Army stars headed for mini camps

Last weekend was a historic one for Army football. Strong safety Caleb Campbell was selected in the seventh round of the NFL draft last Sunday, becoming the first Black Knight since quarterback Ronnie McAda in 1997 to be chosen.

That same day, fullback Mike Viti signed a non-guaranteed free agent contract with the Buffalo Bills. The weekend, well, long weekend, just kept getting better: On Monday, Owen Tolson agreed to a non-guaranteed free agent contract with the New York Giants and wide receiver Jeremy Trimble accepted a tryout invitation from the Kansas City Chiefs.

Campbell, Viti and Trimble are at rookie mini-camp this weekend. Tolson will be at mini-camp next weekend.

Our Army guys have already made us proud and expect them to keep up the good work in mini-camp and training camp this summer. breaks down each players chances at making it in the NFL.

Caleb Campbell

Yes, Campbell made for one of the best stories at the NFL draft, but that's not why the Lions drafted him.

This is why: " You draft (Campbell) for all the right reasons," Detroit president Matt Millen said. "First and foremost, he's a good football player and second of all he's what you are looking for in terms of football character. Detroit will convert Campbell from strong safety to outside linebacker, that's something many NFL teams talked to him about. He could also return to the safety position and play special teams. Millen and the Lions like Campbell's versatility. "He's a safety and a backer," Millen said. "He runs well and is a good tackler. He's a tough kid and a smart kid. He's what you are looking for. He is a special teams guy. He can play a backer (spot) which is what we are looking for first, but he can also play pretty good in space." Campbell should fit in with Detroit in some capacity and make the team. Maybe as a back-up linebacker and on special teams. That's not a bad place to start.

Mike Viti

At Army, Viti thrived on one-on-one competition. Blocking the lights out of defenders. It's funny how things work out.

Viti is expected to make it through mini-camp and than would battle Jonathan Evans for the back-up role. Evans, a second-year player out of Baylor, is a journeyman. He has spent time with Dallas, San Diego and Tennessee. Evans was signed to Buffalo's practice squad after being released by the Titans last November.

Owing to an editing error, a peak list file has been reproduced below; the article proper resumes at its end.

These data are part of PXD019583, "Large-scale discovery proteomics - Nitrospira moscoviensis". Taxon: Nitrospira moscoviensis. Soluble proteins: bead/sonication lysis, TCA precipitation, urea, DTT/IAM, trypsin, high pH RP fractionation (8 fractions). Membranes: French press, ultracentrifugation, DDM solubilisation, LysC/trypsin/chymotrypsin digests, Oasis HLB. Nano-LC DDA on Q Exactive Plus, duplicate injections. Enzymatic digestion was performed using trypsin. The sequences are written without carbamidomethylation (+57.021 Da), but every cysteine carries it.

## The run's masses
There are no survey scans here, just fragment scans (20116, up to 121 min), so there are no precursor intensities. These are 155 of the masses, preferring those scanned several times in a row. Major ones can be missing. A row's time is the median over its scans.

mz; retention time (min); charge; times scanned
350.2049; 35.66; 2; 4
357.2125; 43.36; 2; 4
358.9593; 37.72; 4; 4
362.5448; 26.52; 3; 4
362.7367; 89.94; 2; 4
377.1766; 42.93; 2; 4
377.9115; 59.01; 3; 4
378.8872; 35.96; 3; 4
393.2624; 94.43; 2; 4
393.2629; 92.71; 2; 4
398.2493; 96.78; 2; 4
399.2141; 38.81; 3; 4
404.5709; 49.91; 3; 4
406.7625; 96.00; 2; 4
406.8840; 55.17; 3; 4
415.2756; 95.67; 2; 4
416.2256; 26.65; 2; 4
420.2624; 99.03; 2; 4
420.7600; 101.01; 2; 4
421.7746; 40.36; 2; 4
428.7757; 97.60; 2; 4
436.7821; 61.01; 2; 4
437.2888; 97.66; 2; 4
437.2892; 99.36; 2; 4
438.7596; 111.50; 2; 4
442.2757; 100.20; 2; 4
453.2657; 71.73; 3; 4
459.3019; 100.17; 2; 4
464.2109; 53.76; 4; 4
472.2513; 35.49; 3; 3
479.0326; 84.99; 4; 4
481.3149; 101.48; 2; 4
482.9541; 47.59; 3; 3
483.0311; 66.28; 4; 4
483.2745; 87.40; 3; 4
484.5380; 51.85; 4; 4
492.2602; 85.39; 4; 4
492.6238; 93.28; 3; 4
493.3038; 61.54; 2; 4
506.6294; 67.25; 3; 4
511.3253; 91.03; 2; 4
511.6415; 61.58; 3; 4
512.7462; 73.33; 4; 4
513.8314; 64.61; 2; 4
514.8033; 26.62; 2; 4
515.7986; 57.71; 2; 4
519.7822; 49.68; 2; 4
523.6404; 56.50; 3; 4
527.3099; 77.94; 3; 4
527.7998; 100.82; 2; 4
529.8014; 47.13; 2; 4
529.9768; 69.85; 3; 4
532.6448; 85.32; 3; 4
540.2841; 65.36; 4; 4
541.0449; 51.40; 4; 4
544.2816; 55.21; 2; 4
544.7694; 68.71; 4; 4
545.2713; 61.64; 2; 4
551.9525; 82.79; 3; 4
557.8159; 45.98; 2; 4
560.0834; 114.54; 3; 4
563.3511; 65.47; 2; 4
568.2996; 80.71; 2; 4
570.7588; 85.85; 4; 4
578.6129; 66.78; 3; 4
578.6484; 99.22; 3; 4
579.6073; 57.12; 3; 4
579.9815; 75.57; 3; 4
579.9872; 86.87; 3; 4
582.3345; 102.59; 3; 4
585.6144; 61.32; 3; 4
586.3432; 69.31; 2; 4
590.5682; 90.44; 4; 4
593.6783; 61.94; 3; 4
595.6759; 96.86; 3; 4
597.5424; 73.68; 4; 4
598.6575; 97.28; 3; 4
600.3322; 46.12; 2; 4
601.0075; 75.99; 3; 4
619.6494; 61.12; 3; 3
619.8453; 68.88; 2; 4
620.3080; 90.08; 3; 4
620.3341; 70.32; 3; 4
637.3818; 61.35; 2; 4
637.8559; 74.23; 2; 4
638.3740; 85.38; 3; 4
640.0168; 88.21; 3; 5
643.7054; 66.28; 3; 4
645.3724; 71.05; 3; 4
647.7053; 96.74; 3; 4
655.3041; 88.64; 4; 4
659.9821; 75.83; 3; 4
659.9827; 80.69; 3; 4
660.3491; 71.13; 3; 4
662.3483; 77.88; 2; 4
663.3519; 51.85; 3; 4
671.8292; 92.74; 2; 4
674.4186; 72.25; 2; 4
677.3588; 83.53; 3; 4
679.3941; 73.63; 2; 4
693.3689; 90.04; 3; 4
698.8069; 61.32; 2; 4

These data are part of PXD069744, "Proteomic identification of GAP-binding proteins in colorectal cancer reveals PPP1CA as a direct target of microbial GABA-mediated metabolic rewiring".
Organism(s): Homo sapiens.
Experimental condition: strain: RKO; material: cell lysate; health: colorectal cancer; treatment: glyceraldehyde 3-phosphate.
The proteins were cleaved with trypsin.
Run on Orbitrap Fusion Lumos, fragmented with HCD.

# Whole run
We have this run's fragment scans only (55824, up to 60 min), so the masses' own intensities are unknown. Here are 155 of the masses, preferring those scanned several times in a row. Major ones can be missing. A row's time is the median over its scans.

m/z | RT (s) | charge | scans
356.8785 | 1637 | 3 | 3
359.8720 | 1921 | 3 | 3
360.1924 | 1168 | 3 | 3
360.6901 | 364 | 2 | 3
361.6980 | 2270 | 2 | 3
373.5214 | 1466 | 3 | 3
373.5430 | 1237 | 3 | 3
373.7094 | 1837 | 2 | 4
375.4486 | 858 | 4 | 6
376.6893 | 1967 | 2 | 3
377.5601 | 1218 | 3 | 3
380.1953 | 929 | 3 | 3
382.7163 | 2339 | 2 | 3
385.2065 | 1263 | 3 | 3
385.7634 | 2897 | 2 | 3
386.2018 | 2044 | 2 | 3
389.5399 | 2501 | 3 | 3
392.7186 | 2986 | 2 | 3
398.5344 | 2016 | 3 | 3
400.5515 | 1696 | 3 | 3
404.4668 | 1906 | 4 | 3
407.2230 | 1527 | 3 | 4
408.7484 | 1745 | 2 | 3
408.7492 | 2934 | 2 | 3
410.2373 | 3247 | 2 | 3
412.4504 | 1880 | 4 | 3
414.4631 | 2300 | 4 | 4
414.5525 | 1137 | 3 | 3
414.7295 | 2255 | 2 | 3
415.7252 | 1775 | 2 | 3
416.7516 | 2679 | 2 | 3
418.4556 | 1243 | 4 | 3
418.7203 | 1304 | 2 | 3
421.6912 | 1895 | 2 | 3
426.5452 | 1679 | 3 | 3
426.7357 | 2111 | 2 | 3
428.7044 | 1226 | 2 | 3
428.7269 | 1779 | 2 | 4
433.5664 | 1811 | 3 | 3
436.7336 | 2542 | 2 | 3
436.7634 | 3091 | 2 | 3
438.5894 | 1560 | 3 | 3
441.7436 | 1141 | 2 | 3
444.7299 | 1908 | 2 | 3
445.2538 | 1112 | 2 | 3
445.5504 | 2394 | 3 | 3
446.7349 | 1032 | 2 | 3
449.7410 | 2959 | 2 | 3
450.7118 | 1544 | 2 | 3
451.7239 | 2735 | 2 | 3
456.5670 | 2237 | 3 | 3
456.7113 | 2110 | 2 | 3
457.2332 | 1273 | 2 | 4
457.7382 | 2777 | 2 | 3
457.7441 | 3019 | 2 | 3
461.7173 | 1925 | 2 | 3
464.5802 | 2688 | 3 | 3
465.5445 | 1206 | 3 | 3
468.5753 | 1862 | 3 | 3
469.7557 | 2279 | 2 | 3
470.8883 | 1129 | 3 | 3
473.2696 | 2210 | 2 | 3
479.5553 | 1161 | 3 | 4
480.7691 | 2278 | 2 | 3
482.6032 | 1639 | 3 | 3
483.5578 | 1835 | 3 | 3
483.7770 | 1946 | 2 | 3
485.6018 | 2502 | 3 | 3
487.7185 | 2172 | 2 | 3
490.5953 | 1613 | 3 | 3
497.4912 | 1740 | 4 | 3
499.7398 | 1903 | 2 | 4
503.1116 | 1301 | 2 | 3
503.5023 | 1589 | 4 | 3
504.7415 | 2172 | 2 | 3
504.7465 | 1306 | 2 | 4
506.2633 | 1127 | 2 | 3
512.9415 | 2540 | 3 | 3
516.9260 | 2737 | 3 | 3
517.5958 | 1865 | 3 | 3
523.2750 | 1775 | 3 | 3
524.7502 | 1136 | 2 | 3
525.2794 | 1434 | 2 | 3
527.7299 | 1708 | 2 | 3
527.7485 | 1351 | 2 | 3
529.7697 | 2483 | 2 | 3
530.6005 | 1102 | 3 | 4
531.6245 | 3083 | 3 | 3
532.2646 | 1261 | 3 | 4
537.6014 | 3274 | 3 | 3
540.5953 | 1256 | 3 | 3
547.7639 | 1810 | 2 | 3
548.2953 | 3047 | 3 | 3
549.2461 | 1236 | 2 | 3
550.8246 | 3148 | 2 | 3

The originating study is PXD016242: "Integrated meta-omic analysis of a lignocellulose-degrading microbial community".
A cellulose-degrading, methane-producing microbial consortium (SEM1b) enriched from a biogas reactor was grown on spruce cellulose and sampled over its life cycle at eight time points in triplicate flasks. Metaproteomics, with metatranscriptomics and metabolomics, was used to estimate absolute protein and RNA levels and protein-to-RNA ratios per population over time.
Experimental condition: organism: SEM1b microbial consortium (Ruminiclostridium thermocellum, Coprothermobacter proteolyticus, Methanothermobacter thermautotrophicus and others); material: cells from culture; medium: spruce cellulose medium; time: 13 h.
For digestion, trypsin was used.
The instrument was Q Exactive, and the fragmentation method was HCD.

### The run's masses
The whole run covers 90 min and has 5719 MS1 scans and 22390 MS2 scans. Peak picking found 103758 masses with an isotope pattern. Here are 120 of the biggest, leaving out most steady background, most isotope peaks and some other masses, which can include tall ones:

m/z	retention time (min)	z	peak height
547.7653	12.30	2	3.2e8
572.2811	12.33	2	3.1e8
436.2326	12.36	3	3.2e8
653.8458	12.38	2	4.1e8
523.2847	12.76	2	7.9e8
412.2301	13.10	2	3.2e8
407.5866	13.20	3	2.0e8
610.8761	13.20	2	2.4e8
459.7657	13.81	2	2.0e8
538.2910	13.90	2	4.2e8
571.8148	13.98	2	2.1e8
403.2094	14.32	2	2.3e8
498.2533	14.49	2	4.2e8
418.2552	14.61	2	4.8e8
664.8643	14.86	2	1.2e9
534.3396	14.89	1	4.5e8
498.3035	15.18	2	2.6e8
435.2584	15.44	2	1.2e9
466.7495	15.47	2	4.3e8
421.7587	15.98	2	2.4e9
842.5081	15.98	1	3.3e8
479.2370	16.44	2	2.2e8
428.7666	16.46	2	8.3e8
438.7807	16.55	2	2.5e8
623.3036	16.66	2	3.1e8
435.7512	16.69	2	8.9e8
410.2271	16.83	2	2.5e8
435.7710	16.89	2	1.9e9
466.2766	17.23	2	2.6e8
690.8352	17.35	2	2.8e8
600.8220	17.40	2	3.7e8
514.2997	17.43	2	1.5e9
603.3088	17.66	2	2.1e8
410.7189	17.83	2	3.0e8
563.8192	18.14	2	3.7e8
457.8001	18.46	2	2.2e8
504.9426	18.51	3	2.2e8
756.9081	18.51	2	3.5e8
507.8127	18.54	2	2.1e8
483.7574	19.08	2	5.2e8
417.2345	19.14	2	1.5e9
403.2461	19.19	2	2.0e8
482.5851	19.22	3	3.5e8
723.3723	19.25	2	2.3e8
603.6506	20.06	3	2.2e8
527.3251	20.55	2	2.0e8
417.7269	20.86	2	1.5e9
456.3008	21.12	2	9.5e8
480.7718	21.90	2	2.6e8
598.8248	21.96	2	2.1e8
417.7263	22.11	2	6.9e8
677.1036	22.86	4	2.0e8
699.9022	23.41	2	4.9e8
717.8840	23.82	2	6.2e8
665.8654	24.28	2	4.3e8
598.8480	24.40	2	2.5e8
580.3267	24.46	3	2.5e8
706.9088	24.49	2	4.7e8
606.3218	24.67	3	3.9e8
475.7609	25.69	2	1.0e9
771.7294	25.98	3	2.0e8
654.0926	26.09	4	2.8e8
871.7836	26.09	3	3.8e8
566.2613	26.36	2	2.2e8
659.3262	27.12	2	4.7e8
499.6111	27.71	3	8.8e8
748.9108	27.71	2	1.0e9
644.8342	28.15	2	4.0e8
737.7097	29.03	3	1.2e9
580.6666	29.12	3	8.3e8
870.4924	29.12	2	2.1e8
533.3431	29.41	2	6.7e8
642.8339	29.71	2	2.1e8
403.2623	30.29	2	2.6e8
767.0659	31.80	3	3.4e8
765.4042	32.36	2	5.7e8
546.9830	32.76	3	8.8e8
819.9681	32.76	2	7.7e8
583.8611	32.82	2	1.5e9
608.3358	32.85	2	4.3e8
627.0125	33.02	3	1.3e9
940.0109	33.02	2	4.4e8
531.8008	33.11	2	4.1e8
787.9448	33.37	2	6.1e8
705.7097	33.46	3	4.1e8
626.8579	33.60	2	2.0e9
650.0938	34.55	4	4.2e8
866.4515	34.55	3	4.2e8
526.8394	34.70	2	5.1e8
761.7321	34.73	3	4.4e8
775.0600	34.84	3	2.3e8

Darian Barnes, another journeyman, is Buffalo's starter. New Bill's offensive coordinator Turk Schonert has re-introduced the fullback to Buffalo's offense and Viti thinks he can fit in. "I feel that what I can bring to the table certainly suits what the Buffalo Bills envision doing with their offense," Viti said. "Hopefully, I'm able to prove that through these camps and through the season."

Added Doug Majeski, Buffalo's director of scouting: "He's a good blocker between the tackles. Viti's a classic isolation fullback that will go up there and hit somebody in line." Viti will likely need to beat out Evans to make the team and that certainly appears possible. If not, the practice squad could be an option.

Owen Tolson

Tolson isn't going to beat out veteran punter Jeff Feagles and he isn't going to beat out kicker Lawrence Tynes, the hero in the Giants' NFC championship win at Green Bay. Tolson could, possibly, serve as the Super Bowl champs' kickoff man, but it's rare that NFL teams keep a kickoff man. But with Tolson's versatility - he can punt, kick field goals and do kickoffs - there could very well be a place for him on the practice squad. He could develop and, possibly, fill in if Feagles or Tynes is injured.

Keep in mind, Giants coach Tom Coughlin and his staff have a respect for Army and West Point. Tolson will get a shot. He may end up being a practice squad player.

Jeremy Trimble

Trimble is the longshot of the bunch. He goes to Kansas City this weekend with no contract and there are no guarantees.

But given a shot, Trimble might be able to be a possession receiver in the NFL. He is a dangerous punt returner and could play special teams. Trimble has all the qualities Campbell, Viti and Tolson have.

He's, among other things, smart, tough and a competitor. Top Stories